I just wanted to post right after Maya since we may be distantly related.
    Back to Tony’s original post though…although not many (if any) of us are facing physical persecution of threat of death during this time of transition, it takes a great deal of courage to climb out of some of these “silo’s” and risk stepping towards other tables for conversation.
    But I sense that the more folks risk and join the conversation, the more this mosaic of life and story looks like the Kingdom. It’s a stressful but exciting time to be on this ball o’dirt.

  • Chris Bean

    On another note (in reference to T.Hunt above), how could you describe sola scripture as a linchpin. I think a more accurate analogy would be something like a spike or splinter. the last 400 to 500 hundred years have been the most UN-unified phase of Christendom yet, don’t you think?

  • Larry

    There was *one* united Church across various territories; it was one multinational company with local communities. Just as the Council of Jerusalem at 50 AD brought together that one church’s leadership body from around the empire, so it was again at Nicaea and the other ecumenical councils.
    You have a rather romantic view of church history. And Nicea was post-Constantine.

  • http://irritablereaching.blogspot.com/ Irritable

    I think idea of a new magisterium is an interesting one, and seems to be a decent conversation starter, but I share the skepticism indicated by others (but for different reasons). If any kind of widespread unity is available, it’s more likely to take place on issues of common cause rather than on theological or ideological grounds. I think we can already see various and varied coalitions forming to address particular issues — temporary, tentative, and ad hoc groupings that neither presume nor require doctrinal uniformity.
    I think this is as good as it gets, and may well be good enough, depending on one’s perspective. At its most robust, this phenomenon allows for cooperation without demanding compromise on important identity markers for the groups involved.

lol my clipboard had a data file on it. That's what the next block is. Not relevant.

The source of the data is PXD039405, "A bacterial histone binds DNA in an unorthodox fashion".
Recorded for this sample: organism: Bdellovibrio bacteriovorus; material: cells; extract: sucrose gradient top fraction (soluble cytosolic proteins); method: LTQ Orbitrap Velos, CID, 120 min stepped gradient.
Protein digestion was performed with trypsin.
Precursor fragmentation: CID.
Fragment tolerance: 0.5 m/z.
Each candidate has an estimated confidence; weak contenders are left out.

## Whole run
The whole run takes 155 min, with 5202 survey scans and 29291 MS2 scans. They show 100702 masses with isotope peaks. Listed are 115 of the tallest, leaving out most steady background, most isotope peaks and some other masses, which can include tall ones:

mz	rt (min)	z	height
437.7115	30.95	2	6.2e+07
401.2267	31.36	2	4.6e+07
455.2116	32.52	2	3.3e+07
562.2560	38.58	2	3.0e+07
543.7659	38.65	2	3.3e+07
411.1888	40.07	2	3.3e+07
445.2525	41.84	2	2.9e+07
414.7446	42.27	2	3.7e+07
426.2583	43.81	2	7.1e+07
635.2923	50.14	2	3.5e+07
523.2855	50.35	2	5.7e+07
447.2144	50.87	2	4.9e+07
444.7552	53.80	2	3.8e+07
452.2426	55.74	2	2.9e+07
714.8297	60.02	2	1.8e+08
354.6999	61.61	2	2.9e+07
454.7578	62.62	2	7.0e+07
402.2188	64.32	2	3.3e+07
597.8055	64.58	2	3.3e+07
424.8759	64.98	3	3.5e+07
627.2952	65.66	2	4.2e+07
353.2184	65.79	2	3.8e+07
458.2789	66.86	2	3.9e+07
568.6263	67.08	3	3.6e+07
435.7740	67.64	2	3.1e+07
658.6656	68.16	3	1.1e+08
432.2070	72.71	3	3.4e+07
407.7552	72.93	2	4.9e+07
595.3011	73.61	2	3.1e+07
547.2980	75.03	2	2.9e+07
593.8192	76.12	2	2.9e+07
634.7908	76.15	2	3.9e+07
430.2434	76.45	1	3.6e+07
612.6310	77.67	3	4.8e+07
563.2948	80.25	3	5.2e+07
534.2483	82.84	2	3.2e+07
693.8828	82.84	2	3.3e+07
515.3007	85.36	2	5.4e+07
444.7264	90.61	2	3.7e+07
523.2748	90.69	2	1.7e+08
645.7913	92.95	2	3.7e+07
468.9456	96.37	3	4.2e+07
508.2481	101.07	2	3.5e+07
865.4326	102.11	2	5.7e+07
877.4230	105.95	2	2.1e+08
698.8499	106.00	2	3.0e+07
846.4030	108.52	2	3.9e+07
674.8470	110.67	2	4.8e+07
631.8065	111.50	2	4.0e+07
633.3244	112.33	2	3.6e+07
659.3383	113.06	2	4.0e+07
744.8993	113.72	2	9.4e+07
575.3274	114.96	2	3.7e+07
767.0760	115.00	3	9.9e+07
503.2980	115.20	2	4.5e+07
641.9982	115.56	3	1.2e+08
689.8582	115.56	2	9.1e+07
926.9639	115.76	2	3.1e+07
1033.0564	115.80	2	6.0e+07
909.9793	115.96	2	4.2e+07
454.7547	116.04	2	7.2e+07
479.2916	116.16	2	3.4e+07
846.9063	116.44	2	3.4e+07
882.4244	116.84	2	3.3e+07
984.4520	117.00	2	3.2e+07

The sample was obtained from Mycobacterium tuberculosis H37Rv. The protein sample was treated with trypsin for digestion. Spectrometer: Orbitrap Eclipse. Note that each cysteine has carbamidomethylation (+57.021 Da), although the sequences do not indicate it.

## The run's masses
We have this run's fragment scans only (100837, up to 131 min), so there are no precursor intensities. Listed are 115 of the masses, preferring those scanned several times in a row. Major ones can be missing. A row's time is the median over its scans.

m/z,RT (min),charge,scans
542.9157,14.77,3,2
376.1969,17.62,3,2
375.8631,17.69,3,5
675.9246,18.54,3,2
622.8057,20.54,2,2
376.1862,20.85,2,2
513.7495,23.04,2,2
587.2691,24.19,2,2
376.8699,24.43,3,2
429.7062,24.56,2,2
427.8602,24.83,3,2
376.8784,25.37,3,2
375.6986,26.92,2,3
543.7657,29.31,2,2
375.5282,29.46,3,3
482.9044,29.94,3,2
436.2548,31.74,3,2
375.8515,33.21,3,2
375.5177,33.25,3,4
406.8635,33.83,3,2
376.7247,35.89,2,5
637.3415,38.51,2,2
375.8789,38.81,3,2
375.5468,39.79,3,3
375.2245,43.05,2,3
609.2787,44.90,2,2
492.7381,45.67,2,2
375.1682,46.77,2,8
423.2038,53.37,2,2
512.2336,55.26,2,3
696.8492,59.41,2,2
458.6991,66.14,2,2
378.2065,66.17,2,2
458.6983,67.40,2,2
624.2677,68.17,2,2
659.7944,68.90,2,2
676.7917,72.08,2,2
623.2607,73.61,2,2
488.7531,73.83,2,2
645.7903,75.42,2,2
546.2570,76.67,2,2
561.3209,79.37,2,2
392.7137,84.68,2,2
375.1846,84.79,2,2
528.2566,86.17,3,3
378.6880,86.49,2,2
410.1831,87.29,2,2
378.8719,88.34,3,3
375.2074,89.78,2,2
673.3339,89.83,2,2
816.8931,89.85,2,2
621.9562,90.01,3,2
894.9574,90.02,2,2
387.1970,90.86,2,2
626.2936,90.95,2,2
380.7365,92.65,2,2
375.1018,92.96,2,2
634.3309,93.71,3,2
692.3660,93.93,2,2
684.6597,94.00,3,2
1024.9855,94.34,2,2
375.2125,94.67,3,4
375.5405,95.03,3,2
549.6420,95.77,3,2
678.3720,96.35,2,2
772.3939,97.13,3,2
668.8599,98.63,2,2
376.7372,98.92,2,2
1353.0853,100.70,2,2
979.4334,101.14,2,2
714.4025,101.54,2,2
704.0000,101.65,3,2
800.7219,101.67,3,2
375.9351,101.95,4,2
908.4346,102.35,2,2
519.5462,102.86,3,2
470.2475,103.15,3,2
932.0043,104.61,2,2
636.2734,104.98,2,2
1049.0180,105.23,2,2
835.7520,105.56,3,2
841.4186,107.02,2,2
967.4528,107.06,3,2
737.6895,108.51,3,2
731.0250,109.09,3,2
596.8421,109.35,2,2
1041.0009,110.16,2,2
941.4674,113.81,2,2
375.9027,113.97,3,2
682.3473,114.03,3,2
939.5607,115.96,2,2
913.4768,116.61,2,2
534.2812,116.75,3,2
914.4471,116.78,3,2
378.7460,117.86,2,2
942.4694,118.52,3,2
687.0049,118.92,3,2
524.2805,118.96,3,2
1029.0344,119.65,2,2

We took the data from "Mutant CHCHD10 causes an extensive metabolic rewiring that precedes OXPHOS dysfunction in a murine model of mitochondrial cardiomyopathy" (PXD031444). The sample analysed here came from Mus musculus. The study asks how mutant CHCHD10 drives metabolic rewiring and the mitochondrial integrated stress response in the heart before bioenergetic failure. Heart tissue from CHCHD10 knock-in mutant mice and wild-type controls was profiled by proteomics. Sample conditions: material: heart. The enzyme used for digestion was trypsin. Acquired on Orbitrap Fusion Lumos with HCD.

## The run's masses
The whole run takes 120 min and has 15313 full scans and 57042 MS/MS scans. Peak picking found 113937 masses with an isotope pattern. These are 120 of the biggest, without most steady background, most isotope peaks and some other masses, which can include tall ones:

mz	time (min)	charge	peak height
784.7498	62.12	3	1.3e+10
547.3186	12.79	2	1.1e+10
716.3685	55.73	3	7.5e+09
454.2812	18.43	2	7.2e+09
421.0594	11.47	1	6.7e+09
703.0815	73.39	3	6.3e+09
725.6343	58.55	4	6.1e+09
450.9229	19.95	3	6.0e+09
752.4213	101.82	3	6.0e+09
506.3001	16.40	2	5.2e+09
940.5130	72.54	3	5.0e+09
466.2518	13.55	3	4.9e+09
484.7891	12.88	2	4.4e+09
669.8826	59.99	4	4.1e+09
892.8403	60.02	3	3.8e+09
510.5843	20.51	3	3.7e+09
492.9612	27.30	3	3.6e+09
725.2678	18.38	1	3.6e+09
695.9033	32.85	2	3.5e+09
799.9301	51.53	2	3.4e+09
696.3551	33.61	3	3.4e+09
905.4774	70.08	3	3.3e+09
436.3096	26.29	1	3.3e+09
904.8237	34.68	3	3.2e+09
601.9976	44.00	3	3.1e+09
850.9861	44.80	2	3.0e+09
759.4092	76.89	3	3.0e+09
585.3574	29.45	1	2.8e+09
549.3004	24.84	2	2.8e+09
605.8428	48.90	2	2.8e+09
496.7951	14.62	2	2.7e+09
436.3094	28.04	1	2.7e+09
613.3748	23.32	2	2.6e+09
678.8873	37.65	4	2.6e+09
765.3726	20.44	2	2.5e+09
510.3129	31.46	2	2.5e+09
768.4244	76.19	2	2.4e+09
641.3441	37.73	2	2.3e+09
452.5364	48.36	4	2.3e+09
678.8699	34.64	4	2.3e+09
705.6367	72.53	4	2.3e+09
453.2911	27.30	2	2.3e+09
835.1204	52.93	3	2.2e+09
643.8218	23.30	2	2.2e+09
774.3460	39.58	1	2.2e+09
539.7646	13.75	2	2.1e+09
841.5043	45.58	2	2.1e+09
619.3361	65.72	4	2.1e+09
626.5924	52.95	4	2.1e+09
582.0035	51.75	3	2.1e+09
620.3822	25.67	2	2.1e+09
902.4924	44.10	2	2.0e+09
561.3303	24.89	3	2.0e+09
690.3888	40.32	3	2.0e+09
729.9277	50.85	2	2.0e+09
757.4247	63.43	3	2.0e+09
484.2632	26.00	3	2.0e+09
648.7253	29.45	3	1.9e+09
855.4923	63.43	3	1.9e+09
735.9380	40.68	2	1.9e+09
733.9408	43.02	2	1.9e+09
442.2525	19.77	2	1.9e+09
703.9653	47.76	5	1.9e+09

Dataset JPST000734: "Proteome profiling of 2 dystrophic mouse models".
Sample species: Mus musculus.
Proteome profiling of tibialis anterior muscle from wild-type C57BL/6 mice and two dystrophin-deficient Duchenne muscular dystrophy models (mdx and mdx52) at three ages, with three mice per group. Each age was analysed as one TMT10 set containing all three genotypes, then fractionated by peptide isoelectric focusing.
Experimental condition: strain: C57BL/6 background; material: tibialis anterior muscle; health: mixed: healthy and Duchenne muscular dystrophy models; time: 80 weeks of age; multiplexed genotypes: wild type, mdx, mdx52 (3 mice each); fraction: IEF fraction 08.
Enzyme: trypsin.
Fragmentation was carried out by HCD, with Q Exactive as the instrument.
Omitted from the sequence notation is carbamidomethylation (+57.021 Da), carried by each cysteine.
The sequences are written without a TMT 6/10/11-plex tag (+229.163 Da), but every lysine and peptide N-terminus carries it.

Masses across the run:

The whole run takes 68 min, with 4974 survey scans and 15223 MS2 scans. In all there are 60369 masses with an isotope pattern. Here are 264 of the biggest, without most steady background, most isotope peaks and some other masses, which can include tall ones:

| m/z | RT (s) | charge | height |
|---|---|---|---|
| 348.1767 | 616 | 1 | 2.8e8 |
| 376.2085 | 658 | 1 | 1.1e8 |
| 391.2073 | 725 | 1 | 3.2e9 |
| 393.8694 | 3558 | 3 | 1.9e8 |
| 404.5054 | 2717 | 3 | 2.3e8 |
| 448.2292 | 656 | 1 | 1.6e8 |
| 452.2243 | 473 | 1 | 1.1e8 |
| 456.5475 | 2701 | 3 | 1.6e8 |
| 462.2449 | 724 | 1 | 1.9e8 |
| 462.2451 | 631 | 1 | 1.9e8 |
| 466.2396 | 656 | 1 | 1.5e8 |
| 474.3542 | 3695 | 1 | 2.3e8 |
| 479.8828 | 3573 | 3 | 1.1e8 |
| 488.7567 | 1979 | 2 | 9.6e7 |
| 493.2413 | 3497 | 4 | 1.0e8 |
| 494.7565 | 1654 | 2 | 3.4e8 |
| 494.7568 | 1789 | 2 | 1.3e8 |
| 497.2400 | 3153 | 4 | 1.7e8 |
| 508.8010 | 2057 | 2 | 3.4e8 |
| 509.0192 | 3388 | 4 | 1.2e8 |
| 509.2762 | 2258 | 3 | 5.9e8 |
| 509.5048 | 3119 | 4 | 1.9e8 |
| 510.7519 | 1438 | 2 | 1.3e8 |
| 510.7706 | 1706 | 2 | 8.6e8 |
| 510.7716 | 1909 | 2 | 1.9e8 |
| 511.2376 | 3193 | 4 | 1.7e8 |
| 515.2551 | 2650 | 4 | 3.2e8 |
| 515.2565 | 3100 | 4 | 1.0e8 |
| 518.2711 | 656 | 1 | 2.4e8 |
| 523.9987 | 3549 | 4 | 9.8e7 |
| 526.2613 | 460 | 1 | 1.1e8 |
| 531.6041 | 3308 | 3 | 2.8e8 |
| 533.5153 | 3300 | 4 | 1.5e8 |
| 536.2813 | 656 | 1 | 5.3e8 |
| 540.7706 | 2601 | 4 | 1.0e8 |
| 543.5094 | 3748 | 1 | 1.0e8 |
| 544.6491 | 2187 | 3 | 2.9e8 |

I’m also (like Larry) skeptical that the early church was a unified or uniform as we sometimes assume it to be. Even the canon, which already evinces considerable narrowing of what appears to have been a prodigious diversity, nevertheless preserves a fairly spectrum of thought, even on key issues. It depends, I suppose, on how you read your Bible. If one takes into account various “Gnostic” readings of the Jesus tradition, the scope increases even further.
    A unified early church is an attractive and perhaps necessary etiological narrative, but I find it interesting that nobody assumes a coherence among the early believers that doesn’t neatly correspond to his or her own theological proclivities.
    Anyway, I’m not sure a cybermagisterium is necessary, likely, or desirable. I like the “freedom” to interpret as I please. :)

  • Maya Bean

    “And Nicea was post-Constantine.”

  • Tony Hunt

    Well yes of course it has been. My point is that when Protestant unity has occurred, such as the NAE or whatever para-church organization you want to name, it has been focused around the absolute authority of scripture and only scripture.
    What you say only proves my point,even with this unifying factor, as a RC said to Tony once: “You Protestants, you’re children of divorce, and as such, you will keep on divorcing”

  • http://www.garretshelsta.typepad.com garret

    Thanks for asking good questions and getting us to think. I deeply appreciate it.
    Maybe another part could be added on to your statement discussion and consensus on orthopraxis… and using new media mobilize communities to common places of action. And this is being spoken on behalf of my brother with Down’s Syndrome, who has little use for intellectual debates on the internet, but a deep need for actions that shape will shape his and his communities theology.
    I am not meaning to diminish the importance of the intellectual discussion of theology but I do want it to become dualistic and thus neglect my brother. I also realize that this question is being spoken from a certain theological perspective but one that I think is important to this discussion as it proceeds.
    I am on my way out to go to work but just wanted to add an opinion before I was out.
    Thanks Tony.

  • Charles Cosimano

    The concept of Magisterium and Orthodoxy has been functionally dead for centuries and the new age of communication (of which the web is only a part) will probably be the spike through their hearts. They cannot be revived because to do so would mean the rise of an authority structure that could support them. And, as we all know, communication is poison to authority. For every idea that is spread, a counter-idea is also spread and there is nothing to prevent any given individual from choosing which he likes.

  • Nonnymous5

    So personal opinion trumps True Truth?
    I wonder what the various Church Fathers (and Mothers) of The Apostolic Period (29 – c.100), The Patristic Period (c.100 – 325) and The Conciliar Period (325 – 787) would have thought…

  • http://irritablereaching.blogspot.com/ Irritable

    It might depend on which ones you asked…

  • Albert the Abstainer

    We are in a post-modern time, expect so see post-modern religious expression and interaction through that most post-modern of mediums, the Internet.